2 himself in relation to the environment and personal needs. So, it is through interaction that classroom FL speakers, both students and teachers, create their identity. ESL teachers both construct and are constructed by a multiplicity of others teachers, administrators, students and the wider society. ESL students are fundamental to this construction (Brown, online). In the process of interaction students are provided with possibilities for being in a two sided process of identity construction. Student ways of being also define teacher ways of being and other students ways of being. The construction of ESL student identities is affected by the ESL teacher identities. Teachers behave and act, and create their expectations about students based on how they imagine their students to be. Many times the education for EFL students has been reduced to a set of one-sizefits-all teaching techniques focused on transmitting language skills and information to students, without taking into account what cultural knowledge and L1 linguistic abilities students bring to class. Their interests and their cultural background sometimes may have little relevance to what is taught. It is also assumed that students can learn only what has been explicitly taught. These assumptions are in opposition to the ways people learn. In an EFL class the students are not just learning about this novel or that English town, or that grammar or this structure, they also hear about something that happened at school or something that happened at home or something on the news. While teaching ESL teachers help to form not only students identity but their own, as well. This requires an active involvement of the teacher in the contexts within which they work. These contexts include the school, the ESL program, relationships with other staff and, most importantly, the relationship with ESL students. In this multileveled interaction the EFL teachers build their new identity as students leaders with responsibility for both immediate student progress and future success. Teachers impart in their students self-respect and confidence making them study in a safe environment. Teachers train autonomous learners able to be committed to life-long learning. Learner autonomy and teacher autonomy are interdependent, and the teachers who wish to promote greater learner autonomy need to show this autonomy themselves, reflecting it on their own beliefs, practices, experiences and expectations of the teaching/learning situation and taking the right decisions in different situations that arise. A teacher that introduces new things and stimulates creativeness and imagination will be more encouraging and appreciated by his/her students. How students learning occurs When people learn they engage all their prior skills and understandings. Prior knowledge, skills, beliefs, and concepts significantly influence what learners notice about their environment and how they organize and interpret their observations. Prior 19 LCPJ Publishing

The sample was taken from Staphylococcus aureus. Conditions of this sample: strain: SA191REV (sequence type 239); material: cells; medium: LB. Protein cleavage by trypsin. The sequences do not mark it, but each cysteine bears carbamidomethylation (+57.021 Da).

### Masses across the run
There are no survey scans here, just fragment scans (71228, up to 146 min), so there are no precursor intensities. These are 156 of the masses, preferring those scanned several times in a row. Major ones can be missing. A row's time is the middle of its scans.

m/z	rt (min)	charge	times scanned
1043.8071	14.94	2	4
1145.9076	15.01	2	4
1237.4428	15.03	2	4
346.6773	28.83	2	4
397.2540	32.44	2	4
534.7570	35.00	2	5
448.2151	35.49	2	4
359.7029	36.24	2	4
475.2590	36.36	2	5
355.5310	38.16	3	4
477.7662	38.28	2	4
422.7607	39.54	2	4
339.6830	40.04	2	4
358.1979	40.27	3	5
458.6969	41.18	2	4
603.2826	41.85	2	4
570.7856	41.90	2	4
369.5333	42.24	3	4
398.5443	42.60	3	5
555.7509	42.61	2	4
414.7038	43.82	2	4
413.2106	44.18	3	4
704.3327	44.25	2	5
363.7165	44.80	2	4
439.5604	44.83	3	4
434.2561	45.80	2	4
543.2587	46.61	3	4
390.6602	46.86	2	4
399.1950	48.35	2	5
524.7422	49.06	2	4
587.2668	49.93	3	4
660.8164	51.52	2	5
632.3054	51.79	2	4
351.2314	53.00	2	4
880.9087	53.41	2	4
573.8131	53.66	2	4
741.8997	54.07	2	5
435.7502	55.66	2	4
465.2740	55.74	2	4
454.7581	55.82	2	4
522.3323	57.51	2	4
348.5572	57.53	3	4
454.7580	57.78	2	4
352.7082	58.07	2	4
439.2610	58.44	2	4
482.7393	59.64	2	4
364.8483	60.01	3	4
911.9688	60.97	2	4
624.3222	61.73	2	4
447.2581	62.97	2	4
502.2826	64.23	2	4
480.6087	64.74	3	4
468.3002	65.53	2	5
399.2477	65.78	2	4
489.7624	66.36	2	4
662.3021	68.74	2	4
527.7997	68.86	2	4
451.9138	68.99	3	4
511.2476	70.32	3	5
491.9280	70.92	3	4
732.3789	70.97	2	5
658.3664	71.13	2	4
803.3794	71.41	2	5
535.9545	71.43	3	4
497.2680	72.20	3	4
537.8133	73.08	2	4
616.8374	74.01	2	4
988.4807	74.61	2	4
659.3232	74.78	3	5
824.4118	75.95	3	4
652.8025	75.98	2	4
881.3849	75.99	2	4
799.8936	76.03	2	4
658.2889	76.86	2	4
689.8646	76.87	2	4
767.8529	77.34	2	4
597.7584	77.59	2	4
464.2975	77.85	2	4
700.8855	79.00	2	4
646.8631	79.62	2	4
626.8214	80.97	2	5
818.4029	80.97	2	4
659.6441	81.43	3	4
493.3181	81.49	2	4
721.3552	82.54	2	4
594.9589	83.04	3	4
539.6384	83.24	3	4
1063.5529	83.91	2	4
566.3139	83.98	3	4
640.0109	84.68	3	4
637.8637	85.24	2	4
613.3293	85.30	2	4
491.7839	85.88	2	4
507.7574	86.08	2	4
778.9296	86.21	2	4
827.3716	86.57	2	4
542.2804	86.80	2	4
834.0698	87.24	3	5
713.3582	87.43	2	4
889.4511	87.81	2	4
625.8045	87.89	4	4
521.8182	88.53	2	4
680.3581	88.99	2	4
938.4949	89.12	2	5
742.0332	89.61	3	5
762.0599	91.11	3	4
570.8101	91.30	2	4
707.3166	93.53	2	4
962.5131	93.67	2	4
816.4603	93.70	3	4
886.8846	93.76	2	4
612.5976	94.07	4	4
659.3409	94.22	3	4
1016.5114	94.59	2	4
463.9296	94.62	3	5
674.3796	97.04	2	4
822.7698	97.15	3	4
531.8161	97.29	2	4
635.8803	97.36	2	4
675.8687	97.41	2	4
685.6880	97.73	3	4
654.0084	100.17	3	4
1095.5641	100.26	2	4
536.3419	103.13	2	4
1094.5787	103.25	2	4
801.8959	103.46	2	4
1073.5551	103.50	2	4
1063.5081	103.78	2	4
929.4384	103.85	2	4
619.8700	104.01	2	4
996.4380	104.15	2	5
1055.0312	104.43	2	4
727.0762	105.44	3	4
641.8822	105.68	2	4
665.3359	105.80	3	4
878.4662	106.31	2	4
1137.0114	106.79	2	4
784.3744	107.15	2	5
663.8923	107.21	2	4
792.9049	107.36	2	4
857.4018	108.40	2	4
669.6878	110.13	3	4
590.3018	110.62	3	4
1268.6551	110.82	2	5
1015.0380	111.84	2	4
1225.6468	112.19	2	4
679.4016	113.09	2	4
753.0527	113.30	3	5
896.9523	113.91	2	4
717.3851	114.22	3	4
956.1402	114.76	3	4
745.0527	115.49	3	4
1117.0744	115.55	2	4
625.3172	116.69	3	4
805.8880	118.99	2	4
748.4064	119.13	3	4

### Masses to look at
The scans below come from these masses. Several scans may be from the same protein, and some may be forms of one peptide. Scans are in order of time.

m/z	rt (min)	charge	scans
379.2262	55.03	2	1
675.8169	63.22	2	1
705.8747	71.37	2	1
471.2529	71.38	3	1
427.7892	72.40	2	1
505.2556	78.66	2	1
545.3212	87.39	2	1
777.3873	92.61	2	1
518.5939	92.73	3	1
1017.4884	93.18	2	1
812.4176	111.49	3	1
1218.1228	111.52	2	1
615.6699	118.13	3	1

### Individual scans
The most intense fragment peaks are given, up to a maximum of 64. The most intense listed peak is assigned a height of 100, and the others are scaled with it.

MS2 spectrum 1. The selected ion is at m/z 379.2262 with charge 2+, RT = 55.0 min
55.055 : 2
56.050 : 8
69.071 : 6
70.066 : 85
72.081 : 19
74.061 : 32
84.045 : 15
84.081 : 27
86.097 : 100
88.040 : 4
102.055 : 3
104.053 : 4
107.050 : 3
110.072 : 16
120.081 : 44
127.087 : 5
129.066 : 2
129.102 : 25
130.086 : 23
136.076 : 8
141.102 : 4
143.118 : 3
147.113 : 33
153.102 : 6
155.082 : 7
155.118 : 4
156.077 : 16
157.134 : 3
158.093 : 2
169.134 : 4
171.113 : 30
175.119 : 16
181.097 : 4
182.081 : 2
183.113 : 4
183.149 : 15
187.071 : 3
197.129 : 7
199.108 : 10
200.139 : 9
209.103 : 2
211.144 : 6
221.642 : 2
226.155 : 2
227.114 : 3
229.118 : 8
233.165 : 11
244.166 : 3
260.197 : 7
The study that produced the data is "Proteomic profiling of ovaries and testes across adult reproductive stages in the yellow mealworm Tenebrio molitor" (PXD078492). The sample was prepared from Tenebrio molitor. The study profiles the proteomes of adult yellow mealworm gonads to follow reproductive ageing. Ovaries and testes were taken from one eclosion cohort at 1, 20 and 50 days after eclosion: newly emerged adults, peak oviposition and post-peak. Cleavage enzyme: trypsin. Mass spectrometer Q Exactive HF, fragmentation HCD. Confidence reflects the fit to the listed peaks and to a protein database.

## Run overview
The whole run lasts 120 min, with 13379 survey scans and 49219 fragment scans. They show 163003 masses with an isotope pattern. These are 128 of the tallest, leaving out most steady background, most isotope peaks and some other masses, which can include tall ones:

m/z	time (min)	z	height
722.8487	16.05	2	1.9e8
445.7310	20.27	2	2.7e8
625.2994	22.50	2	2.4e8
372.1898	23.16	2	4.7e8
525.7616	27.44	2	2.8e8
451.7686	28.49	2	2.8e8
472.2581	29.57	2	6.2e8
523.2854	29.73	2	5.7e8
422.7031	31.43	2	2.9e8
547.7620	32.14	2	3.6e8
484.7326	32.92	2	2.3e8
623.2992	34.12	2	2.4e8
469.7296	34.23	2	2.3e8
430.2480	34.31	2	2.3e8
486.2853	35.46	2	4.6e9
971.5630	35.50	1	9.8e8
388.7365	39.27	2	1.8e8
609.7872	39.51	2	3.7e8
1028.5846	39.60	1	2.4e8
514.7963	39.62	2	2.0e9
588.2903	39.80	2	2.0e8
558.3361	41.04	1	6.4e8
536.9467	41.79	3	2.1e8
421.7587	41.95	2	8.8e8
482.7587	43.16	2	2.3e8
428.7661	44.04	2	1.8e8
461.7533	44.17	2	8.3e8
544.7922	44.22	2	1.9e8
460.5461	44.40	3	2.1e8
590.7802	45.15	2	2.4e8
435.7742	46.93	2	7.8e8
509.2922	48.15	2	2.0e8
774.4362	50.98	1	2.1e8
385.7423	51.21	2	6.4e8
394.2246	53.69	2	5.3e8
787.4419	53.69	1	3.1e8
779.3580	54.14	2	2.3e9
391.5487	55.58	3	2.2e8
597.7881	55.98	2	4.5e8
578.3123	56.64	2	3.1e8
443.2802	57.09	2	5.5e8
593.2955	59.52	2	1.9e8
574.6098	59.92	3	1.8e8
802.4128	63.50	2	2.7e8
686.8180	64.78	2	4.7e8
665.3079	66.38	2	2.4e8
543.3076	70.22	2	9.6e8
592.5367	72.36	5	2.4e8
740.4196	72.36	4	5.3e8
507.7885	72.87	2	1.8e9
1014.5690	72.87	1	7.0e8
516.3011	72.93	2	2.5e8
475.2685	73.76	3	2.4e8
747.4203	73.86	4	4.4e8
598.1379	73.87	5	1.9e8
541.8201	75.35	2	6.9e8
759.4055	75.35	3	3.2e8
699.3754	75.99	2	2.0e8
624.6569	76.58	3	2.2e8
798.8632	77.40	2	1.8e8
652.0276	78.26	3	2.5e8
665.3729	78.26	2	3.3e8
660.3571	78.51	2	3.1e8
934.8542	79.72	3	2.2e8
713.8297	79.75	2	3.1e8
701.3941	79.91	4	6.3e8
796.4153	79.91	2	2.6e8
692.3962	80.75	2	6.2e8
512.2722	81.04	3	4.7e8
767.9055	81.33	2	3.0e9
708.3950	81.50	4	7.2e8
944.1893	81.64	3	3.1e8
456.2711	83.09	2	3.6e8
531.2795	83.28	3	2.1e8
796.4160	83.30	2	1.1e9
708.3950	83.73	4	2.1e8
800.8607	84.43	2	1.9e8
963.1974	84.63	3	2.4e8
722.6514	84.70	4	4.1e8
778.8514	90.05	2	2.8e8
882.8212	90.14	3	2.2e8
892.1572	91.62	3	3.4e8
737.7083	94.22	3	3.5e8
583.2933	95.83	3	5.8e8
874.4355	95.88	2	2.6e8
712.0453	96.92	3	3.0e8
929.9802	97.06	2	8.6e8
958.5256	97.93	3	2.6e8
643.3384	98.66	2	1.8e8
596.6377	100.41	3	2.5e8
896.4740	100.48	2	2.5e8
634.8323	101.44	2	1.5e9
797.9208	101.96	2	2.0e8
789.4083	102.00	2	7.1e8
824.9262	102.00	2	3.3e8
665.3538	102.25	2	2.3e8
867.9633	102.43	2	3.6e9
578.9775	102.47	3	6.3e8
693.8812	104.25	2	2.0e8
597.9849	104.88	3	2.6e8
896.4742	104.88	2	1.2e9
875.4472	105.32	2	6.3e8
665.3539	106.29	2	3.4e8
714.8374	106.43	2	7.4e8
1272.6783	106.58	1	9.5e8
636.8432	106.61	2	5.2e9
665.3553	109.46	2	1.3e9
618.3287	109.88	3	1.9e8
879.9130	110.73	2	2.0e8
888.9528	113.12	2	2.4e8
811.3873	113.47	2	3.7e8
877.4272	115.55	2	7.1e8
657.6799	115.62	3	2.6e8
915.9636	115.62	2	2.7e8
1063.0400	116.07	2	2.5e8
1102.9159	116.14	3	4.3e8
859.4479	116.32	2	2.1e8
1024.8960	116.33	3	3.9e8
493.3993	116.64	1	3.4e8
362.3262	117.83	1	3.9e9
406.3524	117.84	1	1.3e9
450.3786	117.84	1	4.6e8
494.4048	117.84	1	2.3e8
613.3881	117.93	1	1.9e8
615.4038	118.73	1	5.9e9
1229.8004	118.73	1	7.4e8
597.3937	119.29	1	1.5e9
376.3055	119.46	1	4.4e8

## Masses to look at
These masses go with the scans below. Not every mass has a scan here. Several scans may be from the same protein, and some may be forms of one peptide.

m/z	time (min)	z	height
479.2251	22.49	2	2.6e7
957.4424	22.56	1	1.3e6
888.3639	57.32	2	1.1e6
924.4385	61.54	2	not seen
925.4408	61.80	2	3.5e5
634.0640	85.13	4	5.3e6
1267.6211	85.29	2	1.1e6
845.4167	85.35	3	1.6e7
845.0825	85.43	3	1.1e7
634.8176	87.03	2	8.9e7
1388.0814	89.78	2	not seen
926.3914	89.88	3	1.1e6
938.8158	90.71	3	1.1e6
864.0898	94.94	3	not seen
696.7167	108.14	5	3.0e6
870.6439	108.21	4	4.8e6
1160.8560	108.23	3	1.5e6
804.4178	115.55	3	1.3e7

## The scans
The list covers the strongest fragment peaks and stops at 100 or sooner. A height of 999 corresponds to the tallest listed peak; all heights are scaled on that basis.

3 knowledge refers not just to information or skills previously acquired in a formal lesson but to all the experiences that have shaped the learner s identity and cognitive skills. This principle implies that in classrooms with FL students, teaching must activate students prior knowledge and build new knowledge based on it. This will be successful when students take active control over the learning process and when they are engaged in a student centered class. In this learning environment students develop the ability to take control of their own learning, consciously define learning goals, and monitor their progress in achieving them. When students take ownership of the learning process and invest their identities in the outcomes of learning, the resulting understanding will be deeper than when learning is passive. Teaching for Transfer and Respect Based on the nature of learning, EFL teachers should build on students pre-existing knowledge, aim for deep understanding of issues and content, and encourage students to self-regulate and take ownership of the learning process. Students prior knowledge is their L1. In addition, they own a variety of skills and strategies which imply that teachers should explicitly teach for transfer of concepts and skills from L1 to English. Bransford (2000) states: It is important to view transfer as a dynamic process that requires learners to actively choose and evaluate strategies, consider resources, and receive feedback. This active view of transfer is different from more static views, which assume that transfer is adequately reflected by learners abilities to solve a set of transfer problems right after they have engaged in an initial learning task. Activities for cross-language transfer and literacy engagement in a FL class The FL teacher uses a variety of activities in class. Here we are presenting some that we have found effective in teaching English as a FL. Language games Tabaku, Elida 2009: Teaching EFL to Highlight Students Identity Language games can help point out that certain behaviors, like the acceptance of mixing both genders in one class, tolerance, negotiations are important in the pupils lives now and in their adult lives in their future. Pre-prepared dialogues are useful, too. Many times pupils think they know others in class because they see them every school day. But there are many things about the classmates that they probably don t know. So, pupils are asked to make a list of questions to ask pupils they don t know very well. Then they are asked to interview them using their questions. They discover many things they knew nothing about as how they spend their spare time, what three wishes they would make, what books they read, how they study, and so on. Doing this the interviewers can reflect on their own likes, hobbies etc.. As a conclusion to this activity each of the pupils might introduce the person they interview to the class. LCPJ Publishing 20